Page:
How David Hallberg Found Time for Ballet and Writing His Memoir

David Hallberg on stage.
David Hallberg on stage. Kent G. Becker
For years, David Hallberg has been consumed by the world of dance, performing with companies including American Ballet Theatre and Bolshoi Ballet. Now, he's found another passion.

Hallberg spent four years writing his memoir, titled A Body of Work: Dancing to the Edge and Back. Published just last month, it’s a reflection on his experiences in the world of dance – including bullying, dance injuries, and self-doubt.

He's scheduled to appear at Changing Hands on December 22, in conversation with Ib Andersen, who serves as artistic director for Ballet Arizona. And, of course, he’ll be talking about both his dance career and his writing life.

Hallberg was raised in Phoenix, where he first took jazz and tap classes at a competition studio. He attended Arizona School for the Arts in downtown Phoenix.

He came late to classical dance, making his singular achievements that much more impressive.

Hallberg started formal ballet training with Kee-Juan Han at Arizona Ballet School when he was 13 years old. “I was completely unaware of what you need to possess to be a ballet dancer,” Hallberg says.

But clearly, he had it.
In 1999, he was accepted into the Paris Opera Ballet School. In 2001, he joined the corps de ballet for American Ballet Theatre, then rose through the ranks to become a principal dancer in 2006. In 2011, he became the first American to join the Bolshoi Ballet as a Premier Danseur.

With writing, he returned to being a novice. “I had a huge learning curve,” Hallberg says of beginning to write the book. “Writing was a world I didn’t know, and I didn’t call myself a writer for a very long time.”

Along the way, Hallberg discovered parallels in the way he approached both writing and dance.

“I have the same dedication and obsessiveness with writing that I have with dance,” Hallberg says. “I chose to dive in absolutely head first.”

Now that he’s finished one book, Hallberg hopes to write another. “I’ve been percolating some ideas,” Hallberg says. “There are messages I want to convey, and writing is a medium I want to continue exploring.”

Given the rigors of dancing at his level, it’s easy to wonder how Hallberg manages to find time for it all.

click to enlarge Cover of David Hallberg's new book. - TOUCHSTONE
Cover of David Hallberg's new book.
“Meeting the demands of being a dancer takes all of my energy,” Hallberg says. During a typical week, he’s in the dance studio six days a week – from 9 a.m. until 4 or 5 p.m.

“It’s very physically exertive, but the body also has to rest,” he says. For Hallberg, that means “going home, getting horizontal, and putting on Netflix.”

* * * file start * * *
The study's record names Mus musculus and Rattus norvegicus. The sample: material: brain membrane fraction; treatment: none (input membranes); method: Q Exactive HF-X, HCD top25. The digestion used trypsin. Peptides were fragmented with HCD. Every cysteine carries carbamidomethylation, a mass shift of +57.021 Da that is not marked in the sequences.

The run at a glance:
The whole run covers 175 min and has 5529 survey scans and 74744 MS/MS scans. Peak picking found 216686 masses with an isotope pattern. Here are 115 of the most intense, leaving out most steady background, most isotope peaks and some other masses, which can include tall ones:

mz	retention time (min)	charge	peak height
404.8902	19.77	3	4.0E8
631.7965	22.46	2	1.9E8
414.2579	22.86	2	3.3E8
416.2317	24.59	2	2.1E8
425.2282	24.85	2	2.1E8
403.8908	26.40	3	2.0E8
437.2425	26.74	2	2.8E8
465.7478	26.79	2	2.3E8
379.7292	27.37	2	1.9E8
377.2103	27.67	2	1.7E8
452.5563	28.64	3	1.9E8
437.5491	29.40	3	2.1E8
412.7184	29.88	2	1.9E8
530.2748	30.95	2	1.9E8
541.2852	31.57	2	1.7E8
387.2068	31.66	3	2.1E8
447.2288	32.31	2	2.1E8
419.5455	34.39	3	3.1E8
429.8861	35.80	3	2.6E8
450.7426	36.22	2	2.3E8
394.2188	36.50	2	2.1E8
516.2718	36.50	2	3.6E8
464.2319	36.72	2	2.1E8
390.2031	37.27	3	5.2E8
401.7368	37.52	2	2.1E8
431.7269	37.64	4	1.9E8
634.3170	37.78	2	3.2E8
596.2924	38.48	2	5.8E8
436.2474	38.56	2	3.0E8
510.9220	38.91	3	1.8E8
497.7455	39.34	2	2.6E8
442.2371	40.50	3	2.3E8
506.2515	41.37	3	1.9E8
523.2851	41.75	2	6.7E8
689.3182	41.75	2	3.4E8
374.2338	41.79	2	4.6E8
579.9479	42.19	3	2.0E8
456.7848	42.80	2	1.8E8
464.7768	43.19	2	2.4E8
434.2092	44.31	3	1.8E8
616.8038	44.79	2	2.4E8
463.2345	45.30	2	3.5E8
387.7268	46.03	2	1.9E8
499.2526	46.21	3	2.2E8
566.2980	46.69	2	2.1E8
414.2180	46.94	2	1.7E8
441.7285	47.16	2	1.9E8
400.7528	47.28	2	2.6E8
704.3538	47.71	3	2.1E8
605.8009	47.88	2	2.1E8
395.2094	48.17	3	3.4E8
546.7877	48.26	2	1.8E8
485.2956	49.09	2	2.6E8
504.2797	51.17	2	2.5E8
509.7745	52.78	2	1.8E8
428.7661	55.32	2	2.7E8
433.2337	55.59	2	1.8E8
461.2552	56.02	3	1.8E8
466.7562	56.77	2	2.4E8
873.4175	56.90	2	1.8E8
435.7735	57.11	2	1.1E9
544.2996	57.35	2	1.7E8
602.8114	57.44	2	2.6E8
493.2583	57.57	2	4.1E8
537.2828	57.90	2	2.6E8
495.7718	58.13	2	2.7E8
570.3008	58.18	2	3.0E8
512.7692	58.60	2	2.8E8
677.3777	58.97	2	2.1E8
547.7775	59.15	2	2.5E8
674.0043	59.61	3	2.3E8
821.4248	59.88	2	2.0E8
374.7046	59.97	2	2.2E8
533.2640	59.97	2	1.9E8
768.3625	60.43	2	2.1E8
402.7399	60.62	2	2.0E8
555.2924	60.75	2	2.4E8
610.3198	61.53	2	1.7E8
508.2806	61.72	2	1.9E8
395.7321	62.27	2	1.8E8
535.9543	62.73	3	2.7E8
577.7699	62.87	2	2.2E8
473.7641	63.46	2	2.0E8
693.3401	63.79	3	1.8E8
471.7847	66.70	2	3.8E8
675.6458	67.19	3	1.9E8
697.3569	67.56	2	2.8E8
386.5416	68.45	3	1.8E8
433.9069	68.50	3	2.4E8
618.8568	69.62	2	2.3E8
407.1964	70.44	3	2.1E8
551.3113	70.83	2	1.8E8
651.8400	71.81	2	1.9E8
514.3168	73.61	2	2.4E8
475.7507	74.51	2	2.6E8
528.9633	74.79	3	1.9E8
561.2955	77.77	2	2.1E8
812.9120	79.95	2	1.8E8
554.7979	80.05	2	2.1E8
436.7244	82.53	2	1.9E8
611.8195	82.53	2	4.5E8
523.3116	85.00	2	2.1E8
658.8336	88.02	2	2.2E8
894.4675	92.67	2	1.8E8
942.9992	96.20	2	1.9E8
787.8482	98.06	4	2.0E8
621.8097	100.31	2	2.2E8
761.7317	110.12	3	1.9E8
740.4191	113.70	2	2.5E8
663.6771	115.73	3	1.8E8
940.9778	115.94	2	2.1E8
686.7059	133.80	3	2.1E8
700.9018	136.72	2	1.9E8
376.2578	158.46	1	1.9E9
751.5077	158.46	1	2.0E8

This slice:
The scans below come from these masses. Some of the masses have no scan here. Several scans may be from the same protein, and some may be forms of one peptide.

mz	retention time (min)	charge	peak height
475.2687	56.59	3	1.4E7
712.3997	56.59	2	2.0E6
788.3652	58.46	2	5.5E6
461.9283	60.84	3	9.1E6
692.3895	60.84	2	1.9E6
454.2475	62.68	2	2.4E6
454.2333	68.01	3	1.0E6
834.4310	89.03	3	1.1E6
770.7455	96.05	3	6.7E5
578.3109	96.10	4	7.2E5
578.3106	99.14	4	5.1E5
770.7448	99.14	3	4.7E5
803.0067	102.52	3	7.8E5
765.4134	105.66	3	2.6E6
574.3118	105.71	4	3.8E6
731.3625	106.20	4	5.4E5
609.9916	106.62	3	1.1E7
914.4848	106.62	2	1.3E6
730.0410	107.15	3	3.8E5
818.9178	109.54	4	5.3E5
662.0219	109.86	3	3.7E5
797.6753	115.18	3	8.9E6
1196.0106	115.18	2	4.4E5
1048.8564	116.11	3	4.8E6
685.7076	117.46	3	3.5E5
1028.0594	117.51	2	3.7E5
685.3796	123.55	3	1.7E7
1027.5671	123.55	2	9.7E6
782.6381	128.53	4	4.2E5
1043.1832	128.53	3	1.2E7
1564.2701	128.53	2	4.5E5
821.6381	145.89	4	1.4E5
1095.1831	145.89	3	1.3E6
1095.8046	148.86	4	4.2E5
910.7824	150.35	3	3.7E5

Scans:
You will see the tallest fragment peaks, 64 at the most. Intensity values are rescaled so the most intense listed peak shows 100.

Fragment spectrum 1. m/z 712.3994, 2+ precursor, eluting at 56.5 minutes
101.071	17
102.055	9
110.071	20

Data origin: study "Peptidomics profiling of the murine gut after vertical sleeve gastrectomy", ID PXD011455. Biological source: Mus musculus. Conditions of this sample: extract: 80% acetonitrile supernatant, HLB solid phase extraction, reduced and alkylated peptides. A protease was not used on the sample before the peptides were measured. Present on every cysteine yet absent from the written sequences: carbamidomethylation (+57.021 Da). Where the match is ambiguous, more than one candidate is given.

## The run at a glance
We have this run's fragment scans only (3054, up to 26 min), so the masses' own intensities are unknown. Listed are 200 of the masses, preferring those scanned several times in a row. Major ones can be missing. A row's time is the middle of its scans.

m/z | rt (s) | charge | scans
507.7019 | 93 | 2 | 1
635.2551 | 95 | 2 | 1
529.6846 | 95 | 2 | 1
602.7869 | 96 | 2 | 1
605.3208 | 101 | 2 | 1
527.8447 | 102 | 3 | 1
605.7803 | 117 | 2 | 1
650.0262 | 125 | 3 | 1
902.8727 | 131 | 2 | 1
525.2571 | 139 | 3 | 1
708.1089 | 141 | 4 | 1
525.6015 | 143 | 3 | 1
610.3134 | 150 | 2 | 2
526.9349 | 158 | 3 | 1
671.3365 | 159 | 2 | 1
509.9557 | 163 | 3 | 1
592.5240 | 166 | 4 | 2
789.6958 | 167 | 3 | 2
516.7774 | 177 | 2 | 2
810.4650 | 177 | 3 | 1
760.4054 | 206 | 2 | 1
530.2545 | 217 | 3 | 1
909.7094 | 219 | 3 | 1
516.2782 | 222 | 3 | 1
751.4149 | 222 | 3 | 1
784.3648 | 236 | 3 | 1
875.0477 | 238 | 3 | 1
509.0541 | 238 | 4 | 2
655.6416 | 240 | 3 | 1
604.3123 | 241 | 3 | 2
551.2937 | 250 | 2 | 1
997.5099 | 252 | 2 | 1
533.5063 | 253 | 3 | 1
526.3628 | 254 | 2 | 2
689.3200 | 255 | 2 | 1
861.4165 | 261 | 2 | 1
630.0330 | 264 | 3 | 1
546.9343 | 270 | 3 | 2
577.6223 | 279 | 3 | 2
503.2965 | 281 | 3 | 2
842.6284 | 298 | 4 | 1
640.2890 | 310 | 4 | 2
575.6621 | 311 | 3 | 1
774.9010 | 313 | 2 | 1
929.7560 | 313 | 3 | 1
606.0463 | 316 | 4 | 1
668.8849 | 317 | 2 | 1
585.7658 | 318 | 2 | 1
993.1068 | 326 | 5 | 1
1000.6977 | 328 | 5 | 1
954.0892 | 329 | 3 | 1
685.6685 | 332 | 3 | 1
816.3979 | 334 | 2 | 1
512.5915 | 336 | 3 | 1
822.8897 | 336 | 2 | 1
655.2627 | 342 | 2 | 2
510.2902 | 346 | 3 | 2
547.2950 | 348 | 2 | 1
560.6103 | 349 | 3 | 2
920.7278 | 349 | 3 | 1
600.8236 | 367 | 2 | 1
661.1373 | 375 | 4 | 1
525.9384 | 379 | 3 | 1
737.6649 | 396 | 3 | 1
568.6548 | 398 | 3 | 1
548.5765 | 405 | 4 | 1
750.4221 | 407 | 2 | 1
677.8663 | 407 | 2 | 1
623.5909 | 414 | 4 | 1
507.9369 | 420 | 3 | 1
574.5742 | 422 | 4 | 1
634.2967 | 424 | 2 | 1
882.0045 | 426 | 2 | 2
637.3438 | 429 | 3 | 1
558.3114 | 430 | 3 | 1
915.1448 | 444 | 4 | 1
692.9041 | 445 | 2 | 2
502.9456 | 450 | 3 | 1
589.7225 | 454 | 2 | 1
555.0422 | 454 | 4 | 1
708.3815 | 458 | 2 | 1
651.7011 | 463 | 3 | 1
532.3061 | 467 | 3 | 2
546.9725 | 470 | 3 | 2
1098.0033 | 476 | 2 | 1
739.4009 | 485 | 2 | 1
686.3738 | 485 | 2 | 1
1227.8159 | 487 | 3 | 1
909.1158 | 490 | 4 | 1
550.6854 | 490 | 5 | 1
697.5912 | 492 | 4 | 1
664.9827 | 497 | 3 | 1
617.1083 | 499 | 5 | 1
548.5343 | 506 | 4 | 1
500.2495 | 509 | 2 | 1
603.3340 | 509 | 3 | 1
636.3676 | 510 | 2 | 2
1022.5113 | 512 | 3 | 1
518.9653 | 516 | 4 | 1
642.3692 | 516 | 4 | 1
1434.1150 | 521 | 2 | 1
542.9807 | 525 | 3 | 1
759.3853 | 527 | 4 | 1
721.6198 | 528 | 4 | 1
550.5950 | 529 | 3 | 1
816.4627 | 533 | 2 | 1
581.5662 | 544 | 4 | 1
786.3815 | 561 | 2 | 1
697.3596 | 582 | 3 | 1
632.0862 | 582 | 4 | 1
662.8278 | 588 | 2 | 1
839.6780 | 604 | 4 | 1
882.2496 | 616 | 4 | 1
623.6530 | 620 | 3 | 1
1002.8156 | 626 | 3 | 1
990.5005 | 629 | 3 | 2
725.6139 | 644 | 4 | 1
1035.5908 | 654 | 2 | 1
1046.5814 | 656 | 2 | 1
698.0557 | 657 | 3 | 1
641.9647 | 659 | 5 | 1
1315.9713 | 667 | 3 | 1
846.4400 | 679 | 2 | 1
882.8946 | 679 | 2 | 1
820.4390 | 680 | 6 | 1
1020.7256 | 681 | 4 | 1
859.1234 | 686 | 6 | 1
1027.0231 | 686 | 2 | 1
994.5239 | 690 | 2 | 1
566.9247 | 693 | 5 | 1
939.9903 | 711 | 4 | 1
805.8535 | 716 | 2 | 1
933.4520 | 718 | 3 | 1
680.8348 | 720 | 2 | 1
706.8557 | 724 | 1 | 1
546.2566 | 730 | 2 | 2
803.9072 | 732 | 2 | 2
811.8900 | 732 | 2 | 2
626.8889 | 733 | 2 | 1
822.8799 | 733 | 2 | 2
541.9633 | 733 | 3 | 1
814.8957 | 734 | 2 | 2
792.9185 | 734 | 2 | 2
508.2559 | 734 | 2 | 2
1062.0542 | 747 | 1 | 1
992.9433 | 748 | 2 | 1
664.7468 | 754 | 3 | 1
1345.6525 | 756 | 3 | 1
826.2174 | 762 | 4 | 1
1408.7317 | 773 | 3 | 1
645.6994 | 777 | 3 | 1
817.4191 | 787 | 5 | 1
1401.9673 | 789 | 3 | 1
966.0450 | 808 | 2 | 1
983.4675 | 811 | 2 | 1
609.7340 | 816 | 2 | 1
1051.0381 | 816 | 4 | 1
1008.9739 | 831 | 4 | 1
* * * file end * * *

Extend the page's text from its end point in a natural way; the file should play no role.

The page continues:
Even, so he manages to make time for other things.

“I have to live a well-rounded life,” Hallberg says. “I have to see art, be fed by other people’s creative pursuits, and see friends.”

Without that, he says, his dance and writing would suffer.

“If I didn’t lead a balanced life, I’d be dried up as a person and an artist,” he says.

Hallberg never had the luxury of writing full-time. Instead, he had to work writing around his full-time ballet career. But he got some good advice about how to get the writing done – including this old adage: “Butt in chair.”

“I just started writing, and I found that the more I wrote, the better I got,” he says. “That was my process for four and a half years.”

Now that the book has been published, he’s eager to share it with others. And that means sharing some of the darker moments in his dance career, which he recounts with brutal honesty.

Hallberg basically dropped off the dance scene after sustaining a bad ankle injury, and enduring a botched surgery. He lived in Australia for a year, while he recovered. At the time, Hallberg wasn’t sure he’d ever return to the stage.

But he has, and he’s pushing himself harder than ever. “When you come out the other end, that’s when the real work begins.”

He’s hoping that people who read his memoir get a good feel for the complicated experience of being an artist, in dance or other art forms.

“I feel like I really want people to have a better understanding of what makes an artist tick.”

Changing Hands Bookstore and Ballet Arizona present David Hallberg in Conversation with Ib Andersen at 7 p.m. on Friday, December 22, at Changing Hands' Phoenix location. The event is $28 (with tax), which includes two tickets and a copy of A Body of Work: Dancing to the Edge and Back. Get details on the Changing Hands website.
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Lynn Trimble is an award-winning freelance writer and photographer specializing in arts and culture, including visual and performing arts
Contact: Lynn Trimble